Neither Sadat nor Mubarak, who succeeded him in 1981, were nuclear enthusiasts. Mubarak was even lukewarm toward civilian nuclear technology. After a number of failed attempts, following the 1986 Chernobyl disaster, negotiations to buy nuclear reactors were terminated. Instead, in 1992 Egypt bought a 22 MWT light-water reactor, EETR-2, which operates in the Nuclear Research Center in Inshas. According to the Nuclear Threat Initiative (NTI), Egypt experimented with uranium conversion as well as the reprocessing of uranium and thorium. A storage facility in Inshas is said to contain 3 kg of uranium metal, some 67 kg of imported UF4, 9.4 kg of thorium compounds, 1 kg of uranium rods enriched to 10 percent and very small quantities of domestically fabricated UF2, UF3 and UF4. Egypt imported most of the materials before joining the NPT but failed to report them at the time. In addition, Egypt carried out experiments in nuclear reprocessing in a two-stage process. First, natural uranium was irradiated in its ETRR-1 and ETRR-2 research reactors. Second, the irradiated material was dissolved in nitric acid, which, as a rule, is used to recover plutonium-239. Nuclear reprocessing is controversial because plutonium-239 is fissile and can be used to make an atomic bomb. Egypt denied that the process involved plutonium, but the IAEA cited Egypt for failing to declare the experiments in 2004.35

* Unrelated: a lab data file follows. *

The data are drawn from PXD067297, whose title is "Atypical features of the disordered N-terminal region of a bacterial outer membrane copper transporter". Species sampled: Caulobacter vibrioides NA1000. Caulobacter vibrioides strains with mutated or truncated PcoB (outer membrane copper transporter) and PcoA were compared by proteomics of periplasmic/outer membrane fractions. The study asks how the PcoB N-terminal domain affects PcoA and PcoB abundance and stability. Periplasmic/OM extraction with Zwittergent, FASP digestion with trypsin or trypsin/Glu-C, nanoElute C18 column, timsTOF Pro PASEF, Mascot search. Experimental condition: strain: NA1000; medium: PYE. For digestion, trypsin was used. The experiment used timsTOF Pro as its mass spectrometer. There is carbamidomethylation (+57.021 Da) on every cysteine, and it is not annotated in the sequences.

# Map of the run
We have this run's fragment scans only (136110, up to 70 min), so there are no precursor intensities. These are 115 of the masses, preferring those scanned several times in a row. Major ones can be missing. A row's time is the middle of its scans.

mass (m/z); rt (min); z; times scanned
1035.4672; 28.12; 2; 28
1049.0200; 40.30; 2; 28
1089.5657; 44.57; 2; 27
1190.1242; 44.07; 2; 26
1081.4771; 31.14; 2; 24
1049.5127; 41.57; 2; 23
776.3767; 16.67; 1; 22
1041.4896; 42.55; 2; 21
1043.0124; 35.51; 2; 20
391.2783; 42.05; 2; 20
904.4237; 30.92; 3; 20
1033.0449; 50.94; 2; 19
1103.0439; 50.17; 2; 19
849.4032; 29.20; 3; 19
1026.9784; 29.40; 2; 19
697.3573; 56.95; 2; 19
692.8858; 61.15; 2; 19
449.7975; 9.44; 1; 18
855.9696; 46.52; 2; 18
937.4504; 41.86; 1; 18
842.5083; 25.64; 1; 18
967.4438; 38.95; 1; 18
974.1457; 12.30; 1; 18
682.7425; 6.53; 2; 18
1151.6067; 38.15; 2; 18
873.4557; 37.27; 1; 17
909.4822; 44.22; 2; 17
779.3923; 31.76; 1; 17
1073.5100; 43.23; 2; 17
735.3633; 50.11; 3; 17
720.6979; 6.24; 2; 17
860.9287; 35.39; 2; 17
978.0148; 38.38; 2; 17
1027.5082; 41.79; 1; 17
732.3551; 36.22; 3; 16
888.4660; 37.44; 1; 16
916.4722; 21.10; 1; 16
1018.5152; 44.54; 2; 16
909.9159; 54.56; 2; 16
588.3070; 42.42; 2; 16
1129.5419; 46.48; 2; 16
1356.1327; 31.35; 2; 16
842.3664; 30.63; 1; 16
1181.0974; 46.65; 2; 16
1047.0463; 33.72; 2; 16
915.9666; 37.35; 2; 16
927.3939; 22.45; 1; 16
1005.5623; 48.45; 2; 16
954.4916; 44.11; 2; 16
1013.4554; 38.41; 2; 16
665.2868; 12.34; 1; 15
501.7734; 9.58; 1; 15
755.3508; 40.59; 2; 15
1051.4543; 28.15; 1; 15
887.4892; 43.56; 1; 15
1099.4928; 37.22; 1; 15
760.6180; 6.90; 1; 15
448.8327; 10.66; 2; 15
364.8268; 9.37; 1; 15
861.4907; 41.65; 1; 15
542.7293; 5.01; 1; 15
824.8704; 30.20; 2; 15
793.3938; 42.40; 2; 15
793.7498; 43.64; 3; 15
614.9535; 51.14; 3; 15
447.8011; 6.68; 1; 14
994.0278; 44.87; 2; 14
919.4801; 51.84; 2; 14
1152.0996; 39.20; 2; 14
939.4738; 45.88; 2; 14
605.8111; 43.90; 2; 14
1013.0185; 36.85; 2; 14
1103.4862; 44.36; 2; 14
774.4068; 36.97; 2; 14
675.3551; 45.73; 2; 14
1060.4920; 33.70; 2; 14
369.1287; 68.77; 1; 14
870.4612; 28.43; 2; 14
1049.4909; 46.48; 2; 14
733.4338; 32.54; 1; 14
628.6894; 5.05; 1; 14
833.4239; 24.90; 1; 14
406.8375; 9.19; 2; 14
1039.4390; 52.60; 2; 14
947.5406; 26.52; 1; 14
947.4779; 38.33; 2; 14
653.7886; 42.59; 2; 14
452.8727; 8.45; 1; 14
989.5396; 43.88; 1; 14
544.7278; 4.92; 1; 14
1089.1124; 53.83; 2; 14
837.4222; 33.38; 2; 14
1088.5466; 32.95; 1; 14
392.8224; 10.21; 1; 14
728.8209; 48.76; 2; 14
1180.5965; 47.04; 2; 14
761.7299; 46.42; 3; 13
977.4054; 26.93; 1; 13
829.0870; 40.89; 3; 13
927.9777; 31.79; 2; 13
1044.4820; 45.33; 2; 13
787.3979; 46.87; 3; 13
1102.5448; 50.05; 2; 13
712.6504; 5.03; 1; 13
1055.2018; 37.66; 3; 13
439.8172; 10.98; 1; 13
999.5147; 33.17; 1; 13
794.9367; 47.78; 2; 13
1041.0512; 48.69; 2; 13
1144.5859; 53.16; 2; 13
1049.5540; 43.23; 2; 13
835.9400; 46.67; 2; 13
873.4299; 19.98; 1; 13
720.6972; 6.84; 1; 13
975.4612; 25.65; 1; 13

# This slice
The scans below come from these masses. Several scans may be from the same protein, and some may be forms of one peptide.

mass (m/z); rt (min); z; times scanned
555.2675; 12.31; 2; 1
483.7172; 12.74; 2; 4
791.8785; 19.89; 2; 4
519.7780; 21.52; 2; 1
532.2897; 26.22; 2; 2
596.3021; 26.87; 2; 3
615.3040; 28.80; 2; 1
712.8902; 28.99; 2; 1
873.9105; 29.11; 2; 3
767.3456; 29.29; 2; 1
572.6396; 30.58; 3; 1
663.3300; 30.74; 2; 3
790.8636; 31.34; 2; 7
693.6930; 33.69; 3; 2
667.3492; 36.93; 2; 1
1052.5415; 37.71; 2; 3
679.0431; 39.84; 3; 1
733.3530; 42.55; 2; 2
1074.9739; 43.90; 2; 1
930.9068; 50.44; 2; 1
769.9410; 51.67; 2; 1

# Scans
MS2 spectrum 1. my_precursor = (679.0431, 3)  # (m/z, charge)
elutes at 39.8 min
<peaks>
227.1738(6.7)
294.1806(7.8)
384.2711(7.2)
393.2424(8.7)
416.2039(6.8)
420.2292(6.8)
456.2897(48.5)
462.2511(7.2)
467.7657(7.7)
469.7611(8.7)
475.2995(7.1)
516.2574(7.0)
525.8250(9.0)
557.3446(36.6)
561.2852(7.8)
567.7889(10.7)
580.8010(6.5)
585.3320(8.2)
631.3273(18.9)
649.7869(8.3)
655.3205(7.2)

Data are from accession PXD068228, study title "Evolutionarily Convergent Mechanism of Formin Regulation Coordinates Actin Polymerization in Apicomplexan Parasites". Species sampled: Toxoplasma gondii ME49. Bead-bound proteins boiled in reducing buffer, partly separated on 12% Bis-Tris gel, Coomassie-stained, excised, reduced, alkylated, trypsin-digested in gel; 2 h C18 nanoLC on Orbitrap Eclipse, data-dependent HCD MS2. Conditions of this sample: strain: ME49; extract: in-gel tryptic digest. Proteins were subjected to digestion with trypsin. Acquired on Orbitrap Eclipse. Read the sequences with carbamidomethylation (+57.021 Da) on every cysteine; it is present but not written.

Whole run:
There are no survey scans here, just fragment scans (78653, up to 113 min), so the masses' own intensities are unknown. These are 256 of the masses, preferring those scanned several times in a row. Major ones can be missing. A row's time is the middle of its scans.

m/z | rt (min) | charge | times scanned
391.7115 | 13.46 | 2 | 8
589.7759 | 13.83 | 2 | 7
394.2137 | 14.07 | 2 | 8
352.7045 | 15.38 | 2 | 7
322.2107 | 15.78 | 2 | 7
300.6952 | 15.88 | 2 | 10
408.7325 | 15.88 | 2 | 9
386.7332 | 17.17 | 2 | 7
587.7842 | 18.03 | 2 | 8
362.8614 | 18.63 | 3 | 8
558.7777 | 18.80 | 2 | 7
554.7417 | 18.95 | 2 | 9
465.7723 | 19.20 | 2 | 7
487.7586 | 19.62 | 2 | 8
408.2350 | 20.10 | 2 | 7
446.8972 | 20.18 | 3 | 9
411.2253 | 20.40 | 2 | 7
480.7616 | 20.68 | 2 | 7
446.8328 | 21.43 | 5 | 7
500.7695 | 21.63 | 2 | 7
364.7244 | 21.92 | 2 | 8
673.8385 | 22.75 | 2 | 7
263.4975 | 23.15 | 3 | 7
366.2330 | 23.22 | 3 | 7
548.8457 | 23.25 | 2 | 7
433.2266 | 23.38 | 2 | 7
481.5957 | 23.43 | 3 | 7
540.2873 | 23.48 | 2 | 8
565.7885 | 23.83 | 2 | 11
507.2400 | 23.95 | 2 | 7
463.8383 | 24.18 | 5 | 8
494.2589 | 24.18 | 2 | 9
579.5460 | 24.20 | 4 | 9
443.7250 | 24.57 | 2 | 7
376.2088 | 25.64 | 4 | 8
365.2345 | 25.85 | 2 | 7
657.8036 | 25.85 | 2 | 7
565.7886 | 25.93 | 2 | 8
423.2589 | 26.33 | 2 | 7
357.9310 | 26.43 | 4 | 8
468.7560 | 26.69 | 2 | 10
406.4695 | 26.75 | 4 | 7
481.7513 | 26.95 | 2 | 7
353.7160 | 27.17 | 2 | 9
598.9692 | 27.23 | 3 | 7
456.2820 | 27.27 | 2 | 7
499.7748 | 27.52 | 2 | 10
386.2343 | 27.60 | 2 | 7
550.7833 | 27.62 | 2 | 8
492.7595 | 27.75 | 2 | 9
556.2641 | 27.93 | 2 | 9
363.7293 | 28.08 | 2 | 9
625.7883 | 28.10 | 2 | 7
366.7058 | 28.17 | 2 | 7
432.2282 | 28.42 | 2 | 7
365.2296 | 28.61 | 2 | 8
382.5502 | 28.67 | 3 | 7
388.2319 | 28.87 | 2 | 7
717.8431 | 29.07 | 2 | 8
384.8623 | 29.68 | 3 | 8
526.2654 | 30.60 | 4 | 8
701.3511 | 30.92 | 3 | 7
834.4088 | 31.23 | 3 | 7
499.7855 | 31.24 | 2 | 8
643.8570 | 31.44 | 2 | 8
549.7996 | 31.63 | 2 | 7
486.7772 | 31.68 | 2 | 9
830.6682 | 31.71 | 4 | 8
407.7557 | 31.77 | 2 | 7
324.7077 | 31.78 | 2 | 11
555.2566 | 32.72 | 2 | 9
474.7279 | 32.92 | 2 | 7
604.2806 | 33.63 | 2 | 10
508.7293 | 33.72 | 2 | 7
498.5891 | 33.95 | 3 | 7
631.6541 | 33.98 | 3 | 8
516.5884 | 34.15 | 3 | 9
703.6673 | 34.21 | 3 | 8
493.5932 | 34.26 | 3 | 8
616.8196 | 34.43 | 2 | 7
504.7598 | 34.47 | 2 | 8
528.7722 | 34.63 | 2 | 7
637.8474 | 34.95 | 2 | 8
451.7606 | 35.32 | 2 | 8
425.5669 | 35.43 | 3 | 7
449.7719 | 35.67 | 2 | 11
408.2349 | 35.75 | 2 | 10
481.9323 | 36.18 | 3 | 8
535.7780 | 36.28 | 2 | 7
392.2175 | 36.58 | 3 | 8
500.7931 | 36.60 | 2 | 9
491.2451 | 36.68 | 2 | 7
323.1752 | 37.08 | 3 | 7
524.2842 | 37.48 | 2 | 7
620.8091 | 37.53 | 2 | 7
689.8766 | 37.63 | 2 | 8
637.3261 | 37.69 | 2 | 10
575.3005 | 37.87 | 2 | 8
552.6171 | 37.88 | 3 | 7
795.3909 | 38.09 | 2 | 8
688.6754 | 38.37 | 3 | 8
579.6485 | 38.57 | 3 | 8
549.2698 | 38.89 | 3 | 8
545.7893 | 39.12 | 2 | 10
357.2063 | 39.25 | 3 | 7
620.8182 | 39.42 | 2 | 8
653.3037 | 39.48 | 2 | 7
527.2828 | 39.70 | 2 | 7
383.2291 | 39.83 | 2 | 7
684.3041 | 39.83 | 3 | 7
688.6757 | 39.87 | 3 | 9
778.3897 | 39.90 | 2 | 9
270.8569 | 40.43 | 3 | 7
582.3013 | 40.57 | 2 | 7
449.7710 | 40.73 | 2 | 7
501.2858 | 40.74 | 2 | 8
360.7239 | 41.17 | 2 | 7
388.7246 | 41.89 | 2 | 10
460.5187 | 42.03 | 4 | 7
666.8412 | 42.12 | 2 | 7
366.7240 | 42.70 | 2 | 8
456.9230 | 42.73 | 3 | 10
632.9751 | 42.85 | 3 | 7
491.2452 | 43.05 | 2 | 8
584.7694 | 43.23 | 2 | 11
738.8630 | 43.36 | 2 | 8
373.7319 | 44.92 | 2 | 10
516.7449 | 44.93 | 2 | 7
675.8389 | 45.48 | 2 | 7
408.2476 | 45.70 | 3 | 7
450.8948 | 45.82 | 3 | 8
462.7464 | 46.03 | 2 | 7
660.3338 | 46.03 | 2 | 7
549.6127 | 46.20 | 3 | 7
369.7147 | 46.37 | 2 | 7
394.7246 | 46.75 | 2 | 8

Having decided that acquiring nuclear weapons was prohibitive for economic and political reasons, Egypt, which joined the NPT in 1980, decided to push for a nuclear-free Middle East. Mubarak embraced this idea and made the so-called WMD-Free Zone the core of Egyptian nuclear policy. The subsequent movement, renamed the Middle East Nuclear Weapons Free Zone (MENWFZ), became a major irritant in relations between Cairo and Jerusalem. Israel has not joined the NPT or even acknowledged its arsenal. Known as “ambiguity” (amimut), this posture was a low-cost strategy to develop nuclear weapons without censure from the international community. In fact, in the 1970s, the United States committed itself to shield Israel from pressure to join the NPT. MENWFZ challenged this arrangement, however, and the Egyptians pushed the United Nations to take up the initiative at the 1990 meeting of the General Assembly.